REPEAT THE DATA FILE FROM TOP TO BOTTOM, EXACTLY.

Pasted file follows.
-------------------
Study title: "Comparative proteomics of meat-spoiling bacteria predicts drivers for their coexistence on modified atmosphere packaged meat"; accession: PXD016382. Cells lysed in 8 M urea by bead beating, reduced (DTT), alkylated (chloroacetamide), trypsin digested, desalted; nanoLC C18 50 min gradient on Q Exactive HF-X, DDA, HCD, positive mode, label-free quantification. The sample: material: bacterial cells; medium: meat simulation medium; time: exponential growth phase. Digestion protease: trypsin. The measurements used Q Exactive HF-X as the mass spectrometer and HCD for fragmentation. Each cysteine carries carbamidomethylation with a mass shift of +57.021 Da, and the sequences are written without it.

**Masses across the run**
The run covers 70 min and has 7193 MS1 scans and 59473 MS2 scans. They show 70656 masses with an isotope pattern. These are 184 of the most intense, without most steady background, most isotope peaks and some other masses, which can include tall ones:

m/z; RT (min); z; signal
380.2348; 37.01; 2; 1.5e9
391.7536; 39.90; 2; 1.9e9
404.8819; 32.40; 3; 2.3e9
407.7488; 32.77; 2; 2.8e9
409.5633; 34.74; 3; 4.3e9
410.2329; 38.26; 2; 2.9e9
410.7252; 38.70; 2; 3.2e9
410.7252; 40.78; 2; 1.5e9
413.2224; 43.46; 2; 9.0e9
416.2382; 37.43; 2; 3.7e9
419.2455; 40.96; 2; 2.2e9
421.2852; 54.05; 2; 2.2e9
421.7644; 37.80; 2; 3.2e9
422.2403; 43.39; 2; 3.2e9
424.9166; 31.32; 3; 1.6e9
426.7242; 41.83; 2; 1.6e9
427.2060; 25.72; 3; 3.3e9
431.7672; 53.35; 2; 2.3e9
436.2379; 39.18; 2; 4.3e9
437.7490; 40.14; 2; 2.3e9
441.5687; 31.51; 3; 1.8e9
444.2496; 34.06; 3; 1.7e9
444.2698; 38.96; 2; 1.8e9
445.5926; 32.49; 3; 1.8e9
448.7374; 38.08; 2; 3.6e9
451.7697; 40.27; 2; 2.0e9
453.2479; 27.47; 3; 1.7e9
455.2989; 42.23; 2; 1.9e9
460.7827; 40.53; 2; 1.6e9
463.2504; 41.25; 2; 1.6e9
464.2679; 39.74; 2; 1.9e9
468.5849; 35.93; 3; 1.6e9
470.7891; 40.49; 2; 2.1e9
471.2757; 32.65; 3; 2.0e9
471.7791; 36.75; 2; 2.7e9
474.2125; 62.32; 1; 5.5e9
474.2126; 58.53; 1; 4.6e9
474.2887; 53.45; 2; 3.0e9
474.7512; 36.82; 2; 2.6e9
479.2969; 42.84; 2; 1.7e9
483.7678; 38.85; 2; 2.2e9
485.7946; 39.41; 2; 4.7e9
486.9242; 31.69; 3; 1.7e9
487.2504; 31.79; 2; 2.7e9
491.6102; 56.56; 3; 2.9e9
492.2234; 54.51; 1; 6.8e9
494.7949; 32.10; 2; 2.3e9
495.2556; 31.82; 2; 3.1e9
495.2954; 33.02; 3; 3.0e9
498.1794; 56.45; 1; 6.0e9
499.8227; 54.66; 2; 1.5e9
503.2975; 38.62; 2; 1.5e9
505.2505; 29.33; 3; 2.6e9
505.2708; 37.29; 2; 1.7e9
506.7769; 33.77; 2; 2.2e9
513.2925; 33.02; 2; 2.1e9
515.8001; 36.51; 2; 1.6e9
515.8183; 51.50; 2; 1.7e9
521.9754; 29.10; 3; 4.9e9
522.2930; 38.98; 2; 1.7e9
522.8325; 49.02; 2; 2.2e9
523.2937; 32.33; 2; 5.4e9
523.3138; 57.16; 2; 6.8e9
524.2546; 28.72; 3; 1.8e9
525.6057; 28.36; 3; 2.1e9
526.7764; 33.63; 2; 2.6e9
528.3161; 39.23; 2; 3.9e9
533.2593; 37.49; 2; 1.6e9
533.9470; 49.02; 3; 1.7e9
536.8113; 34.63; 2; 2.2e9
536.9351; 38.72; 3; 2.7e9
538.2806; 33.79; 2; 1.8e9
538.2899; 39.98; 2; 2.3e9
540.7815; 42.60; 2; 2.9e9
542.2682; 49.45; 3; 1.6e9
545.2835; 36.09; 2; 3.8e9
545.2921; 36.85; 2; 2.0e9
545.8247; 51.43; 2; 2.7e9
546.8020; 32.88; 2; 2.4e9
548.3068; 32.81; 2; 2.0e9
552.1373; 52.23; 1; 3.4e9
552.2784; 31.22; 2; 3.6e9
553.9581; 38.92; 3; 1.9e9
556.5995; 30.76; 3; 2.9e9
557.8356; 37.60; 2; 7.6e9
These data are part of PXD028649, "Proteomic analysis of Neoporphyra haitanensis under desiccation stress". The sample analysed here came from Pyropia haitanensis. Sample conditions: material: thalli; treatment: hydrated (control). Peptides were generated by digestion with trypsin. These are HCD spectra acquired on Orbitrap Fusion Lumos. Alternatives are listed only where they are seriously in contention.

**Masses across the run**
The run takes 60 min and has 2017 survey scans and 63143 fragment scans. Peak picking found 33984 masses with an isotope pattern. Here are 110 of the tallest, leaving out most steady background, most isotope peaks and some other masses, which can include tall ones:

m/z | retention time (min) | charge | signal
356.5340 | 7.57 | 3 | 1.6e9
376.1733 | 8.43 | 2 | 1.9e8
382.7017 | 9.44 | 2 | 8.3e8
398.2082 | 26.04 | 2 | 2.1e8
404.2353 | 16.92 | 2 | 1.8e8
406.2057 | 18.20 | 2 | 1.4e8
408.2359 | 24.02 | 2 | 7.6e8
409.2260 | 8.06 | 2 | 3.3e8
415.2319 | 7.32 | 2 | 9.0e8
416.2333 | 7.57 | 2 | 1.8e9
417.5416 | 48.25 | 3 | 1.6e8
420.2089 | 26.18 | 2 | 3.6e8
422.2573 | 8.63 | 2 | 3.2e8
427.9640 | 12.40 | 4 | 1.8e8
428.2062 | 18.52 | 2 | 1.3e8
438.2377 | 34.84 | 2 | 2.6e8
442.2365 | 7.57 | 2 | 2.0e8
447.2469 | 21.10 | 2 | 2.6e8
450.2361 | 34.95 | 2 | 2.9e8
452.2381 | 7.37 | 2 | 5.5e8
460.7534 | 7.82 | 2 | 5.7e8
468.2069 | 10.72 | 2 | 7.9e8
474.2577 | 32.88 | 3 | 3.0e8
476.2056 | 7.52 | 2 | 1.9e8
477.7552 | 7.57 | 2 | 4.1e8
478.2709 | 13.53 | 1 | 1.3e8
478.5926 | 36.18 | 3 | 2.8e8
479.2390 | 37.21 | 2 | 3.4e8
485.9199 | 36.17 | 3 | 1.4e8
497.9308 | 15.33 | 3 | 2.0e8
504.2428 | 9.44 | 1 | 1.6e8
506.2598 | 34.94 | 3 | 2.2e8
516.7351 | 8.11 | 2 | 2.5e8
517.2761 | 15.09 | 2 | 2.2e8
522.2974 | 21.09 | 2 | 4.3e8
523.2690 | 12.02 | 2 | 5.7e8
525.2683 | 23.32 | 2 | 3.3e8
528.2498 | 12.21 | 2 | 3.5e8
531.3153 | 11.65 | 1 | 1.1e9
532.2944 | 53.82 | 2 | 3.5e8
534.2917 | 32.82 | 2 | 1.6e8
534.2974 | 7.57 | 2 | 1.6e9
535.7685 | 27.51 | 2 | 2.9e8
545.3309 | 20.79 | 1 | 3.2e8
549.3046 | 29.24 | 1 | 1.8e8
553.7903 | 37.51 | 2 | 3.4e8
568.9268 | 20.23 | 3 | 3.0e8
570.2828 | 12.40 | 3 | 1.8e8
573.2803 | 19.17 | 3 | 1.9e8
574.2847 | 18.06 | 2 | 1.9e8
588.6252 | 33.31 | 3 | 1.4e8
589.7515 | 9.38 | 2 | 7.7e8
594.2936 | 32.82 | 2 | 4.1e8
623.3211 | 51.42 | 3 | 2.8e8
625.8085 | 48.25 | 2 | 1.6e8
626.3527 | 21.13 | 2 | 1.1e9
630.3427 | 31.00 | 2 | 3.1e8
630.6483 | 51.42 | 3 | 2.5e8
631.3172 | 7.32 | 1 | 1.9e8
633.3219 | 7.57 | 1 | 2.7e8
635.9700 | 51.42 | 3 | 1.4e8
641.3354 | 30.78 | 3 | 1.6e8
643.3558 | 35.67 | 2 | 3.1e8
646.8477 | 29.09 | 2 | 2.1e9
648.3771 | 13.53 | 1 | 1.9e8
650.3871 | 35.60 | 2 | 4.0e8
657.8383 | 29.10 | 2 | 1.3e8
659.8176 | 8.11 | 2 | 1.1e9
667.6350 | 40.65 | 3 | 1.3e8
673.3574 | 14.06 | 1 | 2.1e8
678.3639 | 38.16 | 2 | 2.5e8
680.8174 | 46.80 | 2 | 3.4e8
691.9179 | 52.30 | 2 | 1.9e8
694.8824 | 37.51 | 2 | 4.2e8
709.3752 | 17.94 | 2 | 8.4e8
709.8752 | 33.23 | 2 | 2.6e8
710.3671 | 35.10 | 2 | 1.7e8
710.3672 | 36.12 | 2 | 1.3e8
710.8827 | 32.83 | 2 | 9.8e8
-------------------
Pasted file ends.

Study title: "Comparative proteomics of meat-spoiling bacteria predicts drivers for their coexistence on modified atmosphere packaged meat"; accession: PXD016382. Cells lysed in 8 M urea by bead beating, reduced (DTT), alkylated (chloroacetamide), trypsin digested, desalted; nanoLC C18 50 min gradient on Q Exactive HF-X, DDA, HCD, positive mode, label-free quantification. The sample: material: bacterial cells; medium: meat simulation medium; time: exponential growth phase. Digestion protease: trypsin. The measurements used Q Exactive HF-X as the mass spectrometer and HCD for fragmentation. Each cysteine carries carbamidomethylation with a mass shift of +57.021 Da, and the sequences are written without it.

**Masses across the run**
The run covers 70 min and has 7193 MS1 scans and 59473 MS2 scans. They show 70656 masses with an isotope pattern. These are 184 of the most intense, without most steady background, most isotope peaks and some other masses, which can include tall ones:

m/z; RT (min); z; signal
380.2348; 37.01; 2; 1.5e9
391.7536; 39.90; 2; 1.9e9
404.8819; 32.40; 3; 2.3e9
407.7488; 32.77; 2; 2.8e9
409.5633; 34.74; 3; 4.3e9
410.2329; 38.26; 2; 2.9e9
410.7252; 38.70; 2; 3.2e9
410.7252; 40.78; 2; 1.5e9
413.2224; 43.46; 2; 9.0e9
416.2382; 37.43; 2; 3.7e9
419.2455; 40.96; 2; 2.2e9
421.2852; 54.05; 2; 2.2e9
421.7644; 37.80; 2; 3.2e9
422.2403; 43.39; 2; 3.2e9
424.9166; 31.32; 3; 1.6e9
426.7242; 41.83; 2; 1.6e9
427.2060; 25.72; 3; 3.3e9
431.7672; 53.35; 2; 2.3e9
436.2379; 39.18; 2; 4.3e9
437.7490; 40.14; 2; 2.3e9
441.5687; 31.51; 3; 1.8e9
444.2496; 34.06; 3; 1.7e9
444.2698; 38.96; 2; 1.8e9
445.5926; 32.49; 3; 1.8e9
448.7374; 38.08; 2; 3.6e9
451.7697; 40.27; 2; 2.0e9
453.2479; 27.47; 3; 1.7e9
455.2989; 42.23; 2; 1.9e9
460.7827; 40.53; 2; 1.6e9
463.2504; 41.25; 2; 1.6e9
464.2679; 39.74; 2; 1.9e9
468.5849; 35.93; 3; 1.6e9
470.7891; 40.49; 2; 2.1e9
471.2757; 32.65; 3; 2.0e9
471.7791; 36.75; 2; 2.7e9
474.2125; 62.32; 1; 5.5e9
474.2126; 58.53; 1; 4.6e9
474.2887; 53.45; 2; 3.0e9
474.7512; 36.82; 2; 2.6e9
479.2969; 42.84; 2; 1.7e9
483.7678; 38.85; 2; 2.2e9
485.7946; 39.41; 2; 4.7e9
486.9242; 31.69; 3; 1.7e9
487.2504; 31.79; 2; 2.7e9
491.6102; 56.56; 3; 2.9e9
492.2234; 54.51; 1; 6.8e9
494.7949; 32.10; 2; 2.3e9
495.2556; 31.82; 2; 3.1e9
495.2954; 33.02; 3; 3.0e9
498.1794; 56.45; 1; 6.0e9
499.8227; 54.66; 2; 1.5e9
503.2975; 38.62; 2; 1.5e9
505.2505; 29.33; 3; 2.6e9
505.2708; 37.29; 2; 1.7e9
506.7769; 33.77; 2; 2.2e9
513.2925; 33.02; 2; 2.1e9
515.8001; 36.51; 2; 1.6e9
515.8183; 51.50; 2; 1.7e9
521.9754; 29.10; 3; 4.9e9
522.2930; 38.98; 2; 1.7e9
522.8325; 49.02; 2; 2.2e9
523.2937; 32.33; 2; 5.4e9
523.3138; 57.16; 2; 6.8e9
524.2546; 28.72; 3; 1.8e9
525.6057; 28.36; 3; 2.1e9
526.7764; 33.63; 2; 2.6e9
528.3161; 39.23; 2; 3.9e9
533.2593; 37.49; 2; 1.6e9
533.9470; 49.02; 3; 1.7e9
536.8113; 34.63; 2; 2.2e9
536.9351; 38.72; 3; 2.7e9
538.2806; 33.79; 2; 1.8e9
538.2899; 39.98; 2; 2.3e9
540.7815; 42.60; 2; 2.9e9
542.2682; 49.45; 3; 1.6e9
545.2835; 36.09; 2; 3.8e9
545.2921; 36.85; 2; 2.0e9
545.8247; 51.43; 2; 2.7e9
546.8020; 32.88; 2; 2.4e9
548.3068; 32.81; 2; 2.0e9
552.1373; 52.23; 1; 3.4e9
552.2784; 31.22; 2; 3.6e9
553.9581; 38.92; 3; 1.9e9
556.5995; 30.76; 3; 2.9e9
557.8356; 37.60; 2; 7.6e9
These data are part of PXD028649, "Proteomic analysis of Neoporphyra haitanensis under desiccation stress". The sample analysed here came from Pyropia haitanensis. Sample conditions: material: thalli; treatment: hydrated (control). Peptides were generated by digestion with trypsin. These are HCD spectra acquired on Orbitrap Fusion Lumos. Alternatives are listed only where they are seriously in contention.

**Masses across the run**
The run takes 60 min and has 2017 survey scans and 63143 fragment scans. Peak picking found 33984 masses with an isotope pattern. Here are 110 of the tallest, leaving out most steady background, most isotope peaks and some other masses, which can include tall ones:

m/z | retention time (min) | charge | signal
356.5340 | 7.57 | 3 | 1.6e9
376.1733 | 8.43 | 2 | 1.9e8
382.7017 | 9.44 | 2 | 8.3e8
398.2082 | 26.04 | 2 | 2.1e8
404.2353 | 16.92 | 2 | 1.8e8
406.2057 | 18.20 | 2 | 1.4e8
408.2359 | 24.02 | 2 | 7.6e8
409.2260 | 8.06 | 2 | 3.3e8
415.2319 | 7.32 | 2 | 9.0e8
416.2333 | 7.57 | 2 | 1.8e9
417.5416 | 48.25 | 3 | 1.6e8
420.2089 | 26.18 | 2 | 3.6e8
422.2573 | 8.63 | 2 | 3.2e8
427.9640 | 12.40 | 4 | 1.8e8
428.2062 | 18.52 | 2 | 1.3e8
438.2377 | 34.84 | 2 | 2.6e8
442.2365 | 7.57 | 2 | 2.0e8
447.2469 | 21.10 | 2 | 2.6e8
450.2361 | 34.95 | 2 | 2.9e8
452.2381 | 7.37 | 2 | 5.5e8
460.7534 | 7.82 | 2 | 5.7e8
468.2069 | 10.72 | 2 | 7.9e8
474.2577 | 32.88 | 3 | 3.0e8
476.2056 | 7.52 | 2 | 1.9e8
477.7552 | 7.57 | 2 | 4.1e8
478.2709 | 13.53 | 1 | 1.3e8
478.5926 | 36.18 | 3 | 2.8e8
479.2390 | 37.21 | 2 | 3.4e8
485.9199 | 36.17 | 3 | 1.4e8
497.9308 | 15.33 | 3 | 2.0e8
504.2428 | 9.44 | 1 | 1.6e8
506.2598 | 34.94 | 3 | 2.2e8
516.7351 | 8.11 | 2 | 2.5e8
517.2761 | 15.09 | 2 | 2.2e8
522.2974 | 21.09 | 2 | 4.3e8
523.2690 | 12.02 | 2 | 5.7e8
525.2683 | 23.32 | 2 | 3.3e8
528.2498 | 12.21 | 2 | 3.5e8
531.3153 | 11.65 | 1 | 1.1e9
532.2944 | 53.82 | 2 | 3.5e8
534.2917 | 32.82 | 2 | 1.6e8
534.2974 | 7.57 | 2 | 1.6e9
535.7685 | 27.51 | 2 | 2.9e8
545.3309 | 20.79 | 1 | 3.2e8
549.3046 | 29.24 | 1 | 1.8e8
553.7903 | 37.51 | 2 | 3.4e8
568.9268 | 20.23 | 3 | 3.0e8
570.2828 | 12.40 | 3 | 1.8e8
573.2803 | 19.17 | 3 | 1.9e8
574.2847 | 18.06 | 2 | 1.9e8
588.6252 | 33.31 | 3 | 1.4e8
589.7515 | 9.38 | 2 | 7.7e8
594.2936 | 32.82 | 2 | 4.1e8
623.3211 | 51.42 | 3 | 2.8e8
625.8085 | 48.25 | 2 | 1.6e8
626.3527 | 21.13 | 2 | 1.1e9
630.3427 | 31.00 | 2 | 3.1e8
630.6483 | 51.42 | 3 | 2.5e8
631.3172 | 7.32 | 1 | 1.9e8
633.3219 | 7.57 | 1 | 2.7e8
635.9700 | 51.42 | 3 | 1.4e8
641.3354 | 30.78 | 3 | 1.6e8
643.3558 | 35.67 | 2 | 3.1e8
646.8477 | 29.09 | 2 | 2.1e9
648.3771 | 13.53 | 1 | 1.9e8
650.3871 | 35.60 | 2 | 4.0e8
657.8383 | 29.10 | 2 | 1.3e8
659.8176 | 8.11 | 2 | 1.1e9
667.6350 | 40.65 | 3 | 1.3e8
673.3574 | 14.06 | 1 | 2.1e8
678.3639 | 38.16 | 2 | 2.5e8
680.8174 | 46.80 | 2 | 3.4e8
691.9179 | 52.30 | 2 | 1.9e8
694.8824 | 37.51 | 2 | 4.2e8
709.3752 | 17.94 | 2 | 8.4e8
709.8752 | 33.23 | 2 | 2.6e8
710.3671 | 35.10 | 2 | 1.7e8
710.3672 | 36.12 | 2 | 1.3e8
710.8827 | 32.83 | 2 | 9.8e8